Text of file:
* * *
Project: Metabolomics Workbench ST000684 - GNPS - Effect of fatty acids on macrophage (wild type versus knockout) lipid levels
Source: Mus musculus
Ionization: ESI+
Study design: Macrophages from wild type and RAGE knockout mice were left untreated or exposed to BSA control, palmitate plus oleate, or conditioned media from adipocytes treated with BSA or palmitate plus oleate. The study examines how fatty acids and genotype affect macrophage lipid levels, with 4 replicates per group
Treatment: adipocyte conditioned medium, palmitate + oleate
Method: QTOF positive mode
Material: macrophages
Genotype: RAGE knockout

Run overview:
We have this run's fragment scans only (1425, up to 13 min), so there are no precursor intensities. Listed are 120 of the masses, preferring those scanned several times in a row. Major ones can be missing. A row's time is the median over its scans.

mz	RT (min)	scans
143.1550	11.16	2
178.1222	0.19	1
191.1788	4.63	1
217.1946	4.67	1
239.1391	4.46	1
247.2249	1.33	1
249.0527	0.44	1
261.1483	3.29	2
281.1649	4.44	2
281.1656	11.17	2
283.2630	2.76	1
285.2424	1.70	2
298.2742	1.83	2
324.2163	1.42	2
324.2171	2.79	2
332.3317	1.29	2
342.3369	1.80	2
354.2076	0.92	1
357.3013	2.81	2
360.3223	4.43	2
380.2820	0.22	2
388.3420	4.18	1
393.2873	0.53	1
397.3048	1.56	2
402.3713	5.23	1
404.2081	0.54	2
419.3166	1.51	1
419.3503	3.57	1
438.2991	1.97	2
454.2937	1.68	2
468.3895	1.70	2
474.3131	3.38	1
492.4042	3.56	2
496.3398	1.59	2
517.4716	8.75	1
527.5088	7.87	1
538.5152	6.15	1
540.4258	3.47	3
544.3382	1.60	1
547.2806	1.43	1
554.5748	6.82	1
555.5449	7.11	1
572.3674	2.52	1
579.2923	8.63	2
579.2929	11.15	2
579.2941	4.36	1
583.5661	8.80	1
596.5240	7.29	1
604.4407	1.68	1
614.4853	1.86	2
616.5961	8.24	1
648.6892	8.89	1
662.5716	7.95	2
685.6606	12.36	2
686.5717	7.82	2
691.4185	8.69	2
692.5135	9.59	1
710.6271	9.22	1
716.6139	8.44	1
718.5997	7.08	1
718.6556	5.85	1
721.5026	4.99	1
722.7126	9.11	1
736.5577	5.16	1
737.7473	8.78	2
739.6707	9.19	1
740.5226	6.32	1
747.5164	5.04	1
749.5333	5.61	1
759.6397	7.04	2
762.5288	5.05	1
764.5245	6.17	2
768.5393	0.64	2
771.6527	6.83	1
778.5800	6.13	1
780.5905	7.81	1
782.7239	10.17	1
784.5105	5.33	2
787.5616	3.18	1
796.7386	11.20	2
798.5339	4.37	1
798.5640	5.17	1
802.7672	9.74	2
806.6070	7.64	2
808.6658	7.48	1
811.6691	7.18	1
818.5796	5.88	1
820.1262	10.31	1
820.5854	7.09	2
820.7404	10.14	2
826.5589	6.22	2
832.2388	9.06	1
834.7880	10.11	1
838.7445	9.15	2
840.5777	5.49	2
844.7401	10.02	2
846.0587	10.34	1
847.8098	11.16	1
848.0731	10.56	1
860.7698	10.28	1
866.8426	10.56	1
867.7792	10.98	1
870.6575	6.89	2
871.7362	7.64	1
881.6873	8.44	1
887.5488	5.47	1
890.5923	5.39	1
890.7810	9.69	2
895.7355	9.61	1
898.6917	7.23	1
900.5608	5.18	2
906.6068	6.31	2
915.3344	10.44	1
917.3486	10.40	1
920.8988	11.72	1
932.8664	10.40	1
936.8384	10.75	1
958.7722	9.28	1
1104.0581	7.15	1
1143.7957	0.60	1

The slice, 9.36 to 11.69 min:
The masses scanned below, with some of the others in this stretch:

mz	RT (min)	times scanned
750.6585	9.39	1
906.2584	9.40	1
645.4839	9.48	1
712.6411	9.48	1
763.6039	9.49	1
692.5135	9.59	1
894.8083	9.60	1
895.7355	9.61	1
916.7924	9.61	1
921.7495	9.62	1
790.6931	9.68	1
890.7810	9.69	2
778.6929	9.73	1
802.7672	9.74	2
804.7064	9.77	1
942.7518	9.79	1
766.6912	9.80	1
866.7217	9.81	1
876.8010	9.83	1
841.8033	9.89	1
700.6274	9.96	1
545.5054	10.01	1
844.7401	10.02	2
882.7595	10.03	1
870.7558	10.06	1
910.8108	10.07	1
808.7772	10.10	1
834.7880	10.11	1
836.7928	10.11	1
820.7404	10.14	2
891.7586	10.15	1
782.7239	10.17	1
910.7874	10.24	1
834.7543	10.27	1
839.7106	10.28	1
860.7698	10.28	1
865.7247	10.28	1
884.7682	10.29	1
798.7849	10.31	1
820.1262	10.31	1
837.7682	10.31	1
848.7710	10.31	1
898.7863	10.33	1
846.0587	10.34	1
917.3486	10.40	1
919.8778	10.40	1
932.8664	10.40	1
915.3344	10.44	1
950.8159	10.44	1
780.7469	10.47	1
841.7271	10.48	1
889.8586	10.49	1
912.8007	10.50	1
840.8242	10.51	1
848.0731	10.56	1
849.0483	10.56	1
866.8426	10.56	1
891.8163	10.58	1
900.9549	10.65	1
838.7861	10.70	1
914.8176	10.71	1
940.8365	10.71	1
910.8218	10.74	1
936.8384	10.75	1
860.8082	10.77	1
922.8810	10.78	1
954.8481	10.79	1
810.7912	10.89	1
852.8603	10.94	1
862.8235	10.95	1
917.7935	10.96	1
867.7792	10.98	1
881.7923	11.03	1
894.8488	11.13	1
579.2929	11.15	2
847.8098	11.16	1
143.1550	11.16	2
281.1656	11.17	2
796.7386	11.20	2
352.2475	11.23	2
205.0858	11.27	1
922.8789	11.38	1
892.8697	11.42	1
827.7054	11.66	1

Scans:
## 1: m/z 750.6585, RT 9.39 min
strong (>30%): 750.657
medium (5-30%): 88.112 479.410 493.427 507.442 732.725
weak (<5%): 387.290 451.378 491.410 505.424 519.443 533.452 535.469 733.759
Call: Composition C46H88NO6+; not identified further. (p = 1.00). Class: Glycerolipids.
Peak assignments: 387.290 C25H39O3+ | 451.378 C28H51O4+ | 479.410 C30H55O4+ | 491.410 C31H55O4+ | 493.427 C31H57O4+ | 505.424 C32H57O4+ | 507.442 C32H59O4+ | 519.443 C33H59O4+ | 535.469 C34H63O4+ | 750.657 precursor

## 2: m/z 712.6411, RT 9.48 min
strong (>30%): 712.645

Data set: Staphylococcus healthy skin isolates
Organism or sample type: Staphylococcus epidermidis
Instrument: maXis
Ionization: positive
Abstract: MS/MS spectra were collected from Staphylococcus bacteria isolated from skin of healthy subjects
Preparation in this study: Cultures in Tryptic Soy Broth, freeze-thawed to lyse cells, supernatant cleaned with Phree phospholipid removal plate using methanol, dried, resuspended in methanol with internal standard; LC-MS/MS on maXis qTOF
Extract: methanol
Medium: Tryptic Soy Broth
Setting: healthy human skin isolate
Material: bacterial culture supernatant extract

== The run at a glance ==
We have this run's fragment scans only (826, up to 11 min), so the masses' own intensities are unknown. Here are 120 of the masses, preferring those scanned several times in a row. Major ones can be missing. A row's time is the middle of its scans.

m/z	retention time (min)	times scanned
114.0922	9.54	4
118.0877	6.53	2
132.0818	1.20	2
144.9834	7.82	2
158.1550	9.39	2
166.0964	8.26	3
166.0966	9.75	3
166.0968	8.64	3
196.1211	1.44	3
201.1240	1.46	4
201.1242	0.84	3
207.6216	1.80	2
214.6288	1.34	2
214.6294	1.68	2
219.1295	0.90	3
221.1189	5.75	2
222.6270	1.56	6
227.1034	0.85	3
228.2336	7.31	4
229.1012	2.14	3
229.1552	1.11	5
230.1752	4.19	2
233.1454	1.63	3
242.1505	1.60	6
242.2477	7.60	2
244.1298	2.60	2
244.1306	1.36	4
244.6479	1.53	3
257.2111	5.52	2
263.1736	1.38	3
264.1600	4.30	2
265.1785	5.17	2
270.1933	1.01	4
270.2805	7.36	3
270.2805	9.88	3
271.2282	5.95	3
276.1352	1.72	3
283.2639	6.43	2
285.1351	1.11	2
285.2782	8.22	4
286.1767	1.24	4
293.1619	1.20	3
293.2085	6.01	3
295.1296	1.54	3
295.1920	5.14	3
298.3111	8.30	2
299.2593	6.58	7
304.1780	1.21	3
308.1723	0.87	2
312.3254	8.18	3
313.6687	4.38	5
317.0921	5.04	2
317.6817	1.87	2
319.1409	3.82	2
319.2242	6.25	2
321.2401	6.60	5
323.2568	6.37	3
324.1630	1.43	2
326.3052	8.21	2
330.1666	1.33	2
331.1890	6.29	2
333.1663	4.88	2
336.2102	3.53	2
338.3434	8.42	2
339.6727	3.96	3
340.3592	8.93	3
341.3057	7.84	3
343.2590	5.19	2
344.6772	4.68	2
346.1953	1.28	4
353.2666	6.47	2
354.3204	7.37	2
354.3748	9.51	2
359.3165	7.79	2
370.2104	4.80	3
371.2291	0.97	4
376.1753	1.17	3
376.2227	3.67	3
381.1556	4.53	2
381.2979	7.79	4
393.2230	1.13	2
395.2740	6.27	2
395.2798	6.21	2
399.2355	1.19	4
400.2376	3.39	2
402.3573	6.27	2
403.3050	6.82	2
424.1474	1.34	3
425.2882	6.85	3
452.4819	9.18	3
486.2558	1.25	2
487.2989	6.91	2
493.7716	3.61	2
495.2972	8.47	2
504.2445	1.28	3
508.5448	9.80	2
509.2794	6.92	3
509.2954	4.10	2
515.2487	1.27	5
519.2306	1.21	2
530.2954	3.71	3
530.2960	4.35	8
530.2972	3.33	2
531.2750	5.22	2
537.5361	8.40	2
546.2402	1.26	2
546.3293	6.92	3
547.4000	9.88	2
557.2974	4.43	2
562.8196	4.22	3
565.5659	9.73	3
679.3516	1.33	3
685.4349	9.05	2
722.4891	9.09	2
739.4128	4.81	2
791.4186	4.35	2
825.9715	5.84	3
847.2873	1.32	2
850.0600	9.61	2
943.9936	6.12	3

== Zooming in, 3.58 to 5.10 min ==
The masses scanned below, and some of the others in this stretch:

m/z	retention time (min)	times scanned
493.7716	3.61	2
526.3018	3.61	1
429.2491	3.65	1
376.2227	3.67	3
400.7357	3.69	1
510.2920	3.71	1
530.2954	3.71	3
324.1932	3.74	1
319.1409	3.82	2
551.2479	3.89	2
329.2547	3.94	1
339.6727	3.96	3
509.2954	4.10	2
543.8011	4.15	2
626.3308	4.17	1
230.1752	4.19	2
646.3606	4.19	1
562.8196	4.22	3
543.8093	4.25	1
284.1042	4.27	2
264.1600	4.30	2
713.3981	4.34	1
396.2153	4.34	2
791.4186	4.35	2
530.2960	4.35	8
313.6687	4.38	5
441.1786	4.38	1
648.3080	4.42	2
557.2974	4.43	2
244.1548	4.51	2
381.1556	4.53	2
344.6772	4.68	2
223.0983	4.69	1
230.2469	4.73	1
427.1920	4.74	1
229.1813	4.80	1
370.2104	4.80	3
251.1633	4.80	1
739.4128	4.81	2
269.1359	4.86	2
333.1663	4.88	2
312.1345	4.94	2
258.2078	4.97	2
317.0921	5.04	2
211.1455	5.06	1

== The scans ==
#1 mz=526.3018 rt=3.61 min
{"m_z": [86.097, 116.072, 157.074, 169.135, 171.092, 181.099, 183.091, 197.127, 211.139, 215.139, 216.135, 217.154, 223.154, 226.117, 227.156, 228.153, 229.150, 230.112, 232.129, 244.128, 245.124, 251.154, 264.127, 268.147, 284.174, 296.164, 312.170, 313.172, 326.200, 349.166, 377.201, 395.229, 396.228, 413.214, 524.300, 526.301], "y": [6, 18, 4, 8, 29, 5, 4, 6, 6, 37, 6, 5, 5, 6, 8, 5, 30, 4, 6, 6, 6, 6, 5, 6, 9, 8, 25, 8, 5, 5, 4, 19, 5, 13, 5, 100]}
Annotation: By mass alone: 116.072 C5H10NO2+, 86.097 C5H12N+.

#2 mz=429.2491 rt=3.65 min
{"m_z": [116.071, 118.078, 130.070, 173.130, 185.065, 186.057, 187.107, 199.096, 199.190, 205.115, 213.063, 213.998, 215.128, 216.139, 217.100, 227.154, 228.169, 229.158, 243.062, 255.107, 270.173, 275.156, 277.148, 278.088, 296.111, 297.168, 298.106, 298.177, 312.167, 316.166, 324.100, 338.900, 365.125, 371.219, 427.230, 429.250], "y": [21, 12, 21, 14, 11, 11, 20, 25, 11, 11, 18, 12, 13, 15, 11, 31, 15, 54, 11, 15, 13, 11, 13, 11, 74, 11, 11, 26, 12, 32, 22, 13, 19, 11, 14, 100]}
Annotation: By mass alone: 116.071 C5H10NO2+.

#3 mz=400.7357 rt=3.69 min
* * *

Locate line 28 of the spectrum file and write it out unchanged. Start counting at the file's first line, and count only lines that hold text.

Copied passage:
342.3369	1.80	2